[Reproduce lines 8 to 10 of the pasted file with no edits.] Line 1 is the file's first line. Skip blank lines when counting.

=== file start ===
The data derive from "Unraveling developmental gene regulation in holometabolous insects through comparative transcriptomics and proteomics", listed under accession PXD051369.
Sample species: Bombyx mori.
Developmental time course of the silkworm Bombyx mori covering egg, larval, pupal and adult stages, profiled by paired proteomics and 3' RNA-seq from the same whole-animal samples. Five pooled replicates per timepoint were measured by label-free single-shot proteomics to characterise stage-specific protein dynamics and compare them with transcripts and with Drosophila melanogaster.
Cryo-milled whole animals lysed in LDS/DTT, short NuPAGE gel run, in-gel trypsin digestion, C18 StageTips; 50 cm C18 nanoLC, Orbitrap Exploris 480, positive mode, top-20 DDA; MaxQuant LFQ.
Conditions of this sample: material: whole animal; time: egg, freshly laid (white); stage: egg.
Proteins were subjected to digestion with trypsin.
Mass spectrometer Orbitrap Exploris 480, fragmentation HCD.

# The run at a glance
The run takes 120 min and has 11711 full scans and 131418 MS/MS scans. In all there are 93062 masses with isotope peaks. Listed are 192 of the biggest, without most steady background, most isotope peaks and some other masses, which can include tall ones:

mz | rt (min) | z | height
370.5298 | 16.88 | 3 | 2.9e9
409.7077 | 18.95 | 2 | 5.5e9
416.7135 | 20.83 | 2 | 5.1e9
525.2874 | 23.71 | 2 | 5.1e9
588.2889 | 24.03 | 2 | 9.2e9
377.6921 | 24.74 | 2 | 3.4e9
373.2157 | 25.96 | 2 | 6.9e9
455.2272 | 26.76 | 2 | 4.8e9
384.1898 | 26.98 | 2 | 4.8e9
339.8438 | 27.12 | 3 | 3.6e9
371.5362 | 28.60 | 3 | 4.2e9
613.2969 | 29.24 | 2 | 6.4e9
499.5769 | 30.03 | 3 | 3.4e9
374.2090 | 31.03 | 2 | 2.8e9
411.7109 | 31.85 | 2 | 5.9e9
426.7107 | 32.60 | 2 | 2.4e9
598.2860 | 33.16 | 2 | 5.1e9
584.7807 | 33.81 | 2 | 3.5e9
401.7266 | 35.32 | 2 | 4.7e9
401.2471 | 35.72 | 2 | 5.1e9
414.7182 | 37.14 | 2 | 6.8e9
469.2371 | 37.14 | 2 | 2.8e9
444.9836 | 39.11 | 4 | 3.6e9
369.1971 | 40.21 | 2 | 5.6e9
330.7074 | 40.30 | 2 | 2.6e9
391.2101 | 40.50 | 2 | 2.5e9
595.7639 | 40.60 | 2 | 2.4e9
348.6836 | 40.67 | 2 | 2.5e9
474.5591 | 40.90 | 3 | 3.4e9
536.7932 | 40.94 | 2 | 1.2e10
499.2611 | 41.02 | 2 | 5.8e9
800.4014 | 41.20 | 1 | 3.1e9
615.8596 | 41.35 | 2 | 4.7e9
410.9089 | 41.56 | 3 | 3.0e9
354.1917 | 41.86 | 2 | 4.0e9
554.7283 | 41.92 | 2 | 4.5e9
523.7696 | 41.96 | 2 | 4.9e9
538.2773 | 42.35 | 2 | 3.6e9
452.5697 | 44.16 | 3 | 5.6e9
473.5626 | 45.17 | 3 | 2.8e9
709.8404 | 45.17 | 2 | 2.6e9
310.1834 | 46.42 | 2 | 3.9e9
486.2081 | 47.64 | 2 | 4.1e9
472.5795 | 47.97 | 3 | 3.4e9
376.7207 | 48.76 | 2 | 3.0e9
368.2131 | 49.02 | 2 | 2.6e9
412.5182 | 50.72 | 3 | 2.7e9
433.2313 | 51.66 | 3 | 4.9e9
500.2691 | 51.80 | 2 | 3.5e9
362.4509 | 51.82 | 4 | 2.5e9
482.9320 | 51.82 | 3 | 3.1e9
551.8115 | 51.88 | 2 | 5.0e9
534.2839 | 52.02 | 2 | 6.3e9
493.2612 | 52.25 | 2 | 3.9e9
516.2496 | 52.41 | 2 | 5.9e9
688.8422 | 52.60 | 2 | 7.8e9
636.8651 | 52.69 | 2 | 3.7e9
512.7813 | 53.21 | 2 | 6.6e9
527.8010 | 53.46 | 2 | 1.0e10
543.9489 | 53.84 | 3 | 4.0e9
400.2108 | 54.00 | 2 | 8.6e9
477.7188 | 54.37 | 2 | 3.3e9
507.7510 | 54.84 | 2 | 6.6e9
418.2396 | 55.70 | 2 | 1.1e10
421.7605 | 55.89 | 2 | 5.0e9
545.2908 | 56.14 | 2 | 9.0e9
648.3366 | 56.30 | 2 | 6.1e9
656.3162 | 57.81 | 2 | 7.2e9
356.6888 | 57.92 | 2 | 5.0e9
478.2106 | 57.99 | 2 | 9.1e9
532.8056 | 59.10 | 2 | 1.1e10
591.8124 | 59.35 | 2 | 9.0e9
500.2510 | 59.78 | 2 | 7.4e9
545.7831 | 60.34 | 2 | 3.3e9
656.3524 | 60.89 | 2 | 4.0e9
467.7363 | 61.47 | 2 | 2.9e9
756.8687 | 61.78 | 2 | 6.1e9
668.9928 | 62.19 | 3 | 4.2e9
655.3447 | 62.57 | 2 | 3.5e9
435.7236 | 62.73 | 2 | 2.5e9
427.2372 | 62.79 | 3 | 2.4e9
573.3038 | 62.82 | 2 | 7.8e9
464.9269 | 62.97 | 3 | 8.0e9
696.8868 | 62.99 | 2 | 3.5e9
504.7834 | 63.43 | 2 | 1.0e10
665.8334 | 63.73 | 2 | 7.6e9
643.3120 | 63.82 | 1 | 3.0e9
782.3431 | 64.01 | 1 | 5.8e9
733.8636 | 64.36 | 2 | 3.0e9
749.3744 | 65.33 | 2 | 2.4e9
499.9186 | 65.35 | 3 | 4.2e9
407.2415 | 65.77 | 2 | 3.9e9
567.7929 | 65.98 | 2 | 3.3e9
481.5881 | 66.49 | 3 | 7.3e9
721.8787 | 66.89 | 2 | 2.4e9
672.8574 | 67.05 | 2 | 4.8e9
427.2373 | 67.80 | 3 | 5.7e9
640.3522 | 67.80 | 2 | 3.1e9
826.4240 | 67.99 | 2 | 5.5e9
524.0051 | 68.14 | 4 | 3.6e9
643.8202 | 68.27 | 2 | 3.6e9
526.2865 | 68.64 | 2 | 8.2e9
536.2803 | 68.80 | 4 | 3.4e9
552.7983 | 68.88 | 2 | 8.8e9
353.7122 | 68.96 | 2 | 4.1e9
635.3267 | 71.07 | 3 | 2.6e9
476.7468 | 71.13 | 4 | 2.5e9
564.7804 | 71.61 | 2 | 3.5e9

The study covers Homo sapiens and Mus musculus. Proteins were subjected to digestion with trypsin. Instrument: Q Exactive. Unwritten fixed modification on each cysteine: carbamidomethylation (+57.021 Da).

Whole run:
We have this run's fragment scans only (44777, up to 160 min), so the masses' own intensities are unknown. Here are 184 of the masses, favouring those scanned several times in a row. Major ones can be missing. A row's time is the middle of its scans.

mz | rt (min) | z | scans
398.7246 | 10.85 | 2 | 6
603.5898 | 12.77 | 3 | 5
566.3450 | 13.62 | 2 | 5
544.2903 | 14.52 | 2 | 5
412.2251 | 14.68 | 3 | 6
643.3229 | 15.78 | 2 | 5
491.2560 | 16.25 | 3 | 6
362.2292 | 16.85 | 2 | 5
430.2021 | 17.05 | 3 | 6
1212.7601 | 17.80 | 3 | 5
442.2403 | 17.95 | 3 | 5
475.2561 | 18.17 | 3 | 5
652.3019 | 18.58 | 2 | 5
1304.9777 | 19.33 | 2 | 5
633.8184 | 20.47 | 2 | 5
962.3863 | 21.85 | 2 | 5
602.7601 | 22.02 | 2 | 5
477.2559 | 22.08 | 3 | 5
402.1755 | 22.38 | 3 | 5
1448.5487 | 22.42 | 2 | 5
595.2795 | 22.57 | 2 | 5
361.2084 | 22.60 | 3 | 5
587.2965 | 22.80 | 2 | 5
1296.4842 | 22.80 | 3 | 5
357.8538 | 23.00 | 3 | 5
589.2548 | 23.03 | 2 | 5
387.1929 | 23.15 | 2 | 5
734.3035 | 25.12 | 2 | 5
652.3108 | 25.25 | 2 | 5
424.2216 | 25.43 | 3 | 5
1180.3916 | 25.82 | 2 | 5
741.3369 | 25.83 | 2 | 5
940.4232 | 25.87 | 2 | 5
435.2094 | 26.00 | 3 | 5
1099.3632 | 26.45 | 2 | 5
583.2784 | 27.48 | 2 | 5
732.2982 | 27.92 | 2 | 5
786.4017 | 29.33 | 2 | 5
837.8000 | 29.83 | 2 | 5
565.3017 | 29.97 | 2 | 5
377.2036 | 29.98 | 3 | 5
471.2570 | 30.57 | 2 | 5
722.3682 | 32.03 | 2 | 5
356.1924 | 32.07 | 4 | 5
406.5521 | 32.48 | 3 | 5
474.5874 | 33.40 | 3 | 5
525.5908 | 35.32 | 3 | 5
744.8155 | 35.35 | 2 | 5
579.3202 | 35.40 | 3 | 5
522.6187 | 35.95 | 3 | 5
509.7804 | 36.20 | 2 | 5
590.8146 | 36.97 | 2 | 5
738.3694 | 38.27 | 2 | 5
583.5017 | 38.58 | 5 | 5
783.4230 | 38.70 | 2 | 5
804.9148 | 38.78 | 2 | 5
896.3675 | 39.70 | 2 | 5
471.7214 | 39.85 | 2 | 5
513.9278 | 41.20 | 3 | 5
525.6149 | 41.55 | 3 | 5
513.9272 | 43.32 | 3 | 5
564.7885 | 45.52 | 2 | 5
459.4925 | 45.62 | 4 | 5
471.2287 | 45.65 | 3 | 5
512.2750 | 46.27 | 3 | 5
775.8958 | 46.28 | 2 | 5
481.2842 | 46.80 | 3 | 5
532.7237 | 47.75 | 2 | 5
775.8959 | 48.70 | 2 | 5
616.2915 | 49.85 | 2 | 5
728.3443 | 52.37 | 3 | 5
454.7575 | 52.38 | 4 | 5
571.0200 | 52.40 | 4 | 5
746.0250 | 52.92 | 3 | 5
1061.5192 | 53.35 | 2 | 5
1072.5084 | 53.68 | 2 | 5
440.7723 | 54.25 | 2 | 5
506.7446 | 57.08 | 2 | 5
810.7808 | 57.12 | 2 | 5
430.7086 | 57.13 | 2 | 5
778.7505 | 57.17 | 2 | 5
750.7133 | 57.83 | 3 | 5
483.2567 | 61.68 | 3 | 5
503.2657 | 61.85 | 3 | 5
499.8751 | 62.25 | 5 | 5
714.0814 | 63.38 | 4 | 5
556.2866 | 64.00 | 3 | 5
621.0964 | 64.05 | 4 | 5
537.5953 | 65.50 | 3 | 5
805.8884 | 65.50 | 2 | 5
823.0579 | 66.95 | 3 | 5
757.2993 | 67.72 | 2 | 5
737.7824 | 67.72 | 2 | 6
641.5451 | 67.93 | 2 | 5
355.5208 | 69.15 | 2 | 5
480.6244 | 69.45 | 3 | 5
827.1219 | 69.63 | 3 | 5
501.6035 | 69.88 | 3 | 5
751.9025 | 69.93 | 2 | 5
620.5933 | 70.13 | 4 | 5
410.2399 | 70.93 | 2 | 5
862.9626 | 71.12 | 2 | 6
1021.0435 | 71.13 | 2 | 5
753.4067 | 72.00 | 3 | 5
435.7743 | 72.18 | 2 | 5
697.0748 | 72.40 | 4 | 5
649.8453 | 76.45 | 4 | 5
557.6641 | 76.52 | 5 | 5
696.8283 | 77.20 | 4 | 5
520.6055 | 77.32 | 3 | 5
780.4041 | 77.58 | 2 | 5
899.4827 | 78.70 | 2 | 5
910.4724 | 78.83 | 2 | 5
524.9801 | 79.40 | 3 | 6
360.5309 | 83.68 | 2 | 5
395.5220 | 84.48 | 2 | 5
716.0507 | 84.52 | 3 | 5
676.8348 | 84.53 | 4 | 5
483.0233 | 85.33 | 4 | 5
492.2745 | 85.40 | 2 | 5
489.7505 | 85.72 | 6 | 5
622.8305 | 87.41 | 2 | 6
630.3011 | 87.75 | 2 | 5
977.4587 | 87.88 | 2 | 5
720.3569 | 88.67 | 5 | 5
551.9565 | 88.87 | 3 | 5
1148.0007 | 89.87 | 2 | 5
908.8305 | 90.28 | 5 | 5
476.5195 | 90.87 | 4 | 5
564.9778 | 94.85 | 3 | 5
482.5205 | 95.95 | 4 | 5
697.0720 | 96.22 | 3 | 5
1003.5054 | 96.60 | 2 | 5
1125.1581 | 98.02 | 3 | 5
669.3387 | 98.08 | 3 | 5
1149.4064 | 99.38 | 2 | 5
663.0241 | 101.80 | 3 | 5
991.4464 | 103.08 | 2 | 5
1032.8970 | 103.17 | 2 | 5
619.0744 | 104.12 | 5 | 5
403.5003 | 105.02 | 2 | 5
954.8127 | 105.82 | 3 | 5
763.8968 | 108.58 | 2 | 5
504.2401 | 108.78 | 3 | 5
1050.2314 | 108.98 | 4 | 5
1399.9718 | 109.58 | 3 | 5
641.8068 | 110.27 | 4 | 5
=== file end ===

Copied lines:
# The run at a glance
The run takes 120 min and has 11711 full scans and 131418 MS/MS scans. In all there are 93062 masses with isotope peaks. Listed are 192 of the biggest, without most steady background, most isotope peaks and some other masses, which can include tall ones:

mz | rt (min) | z | height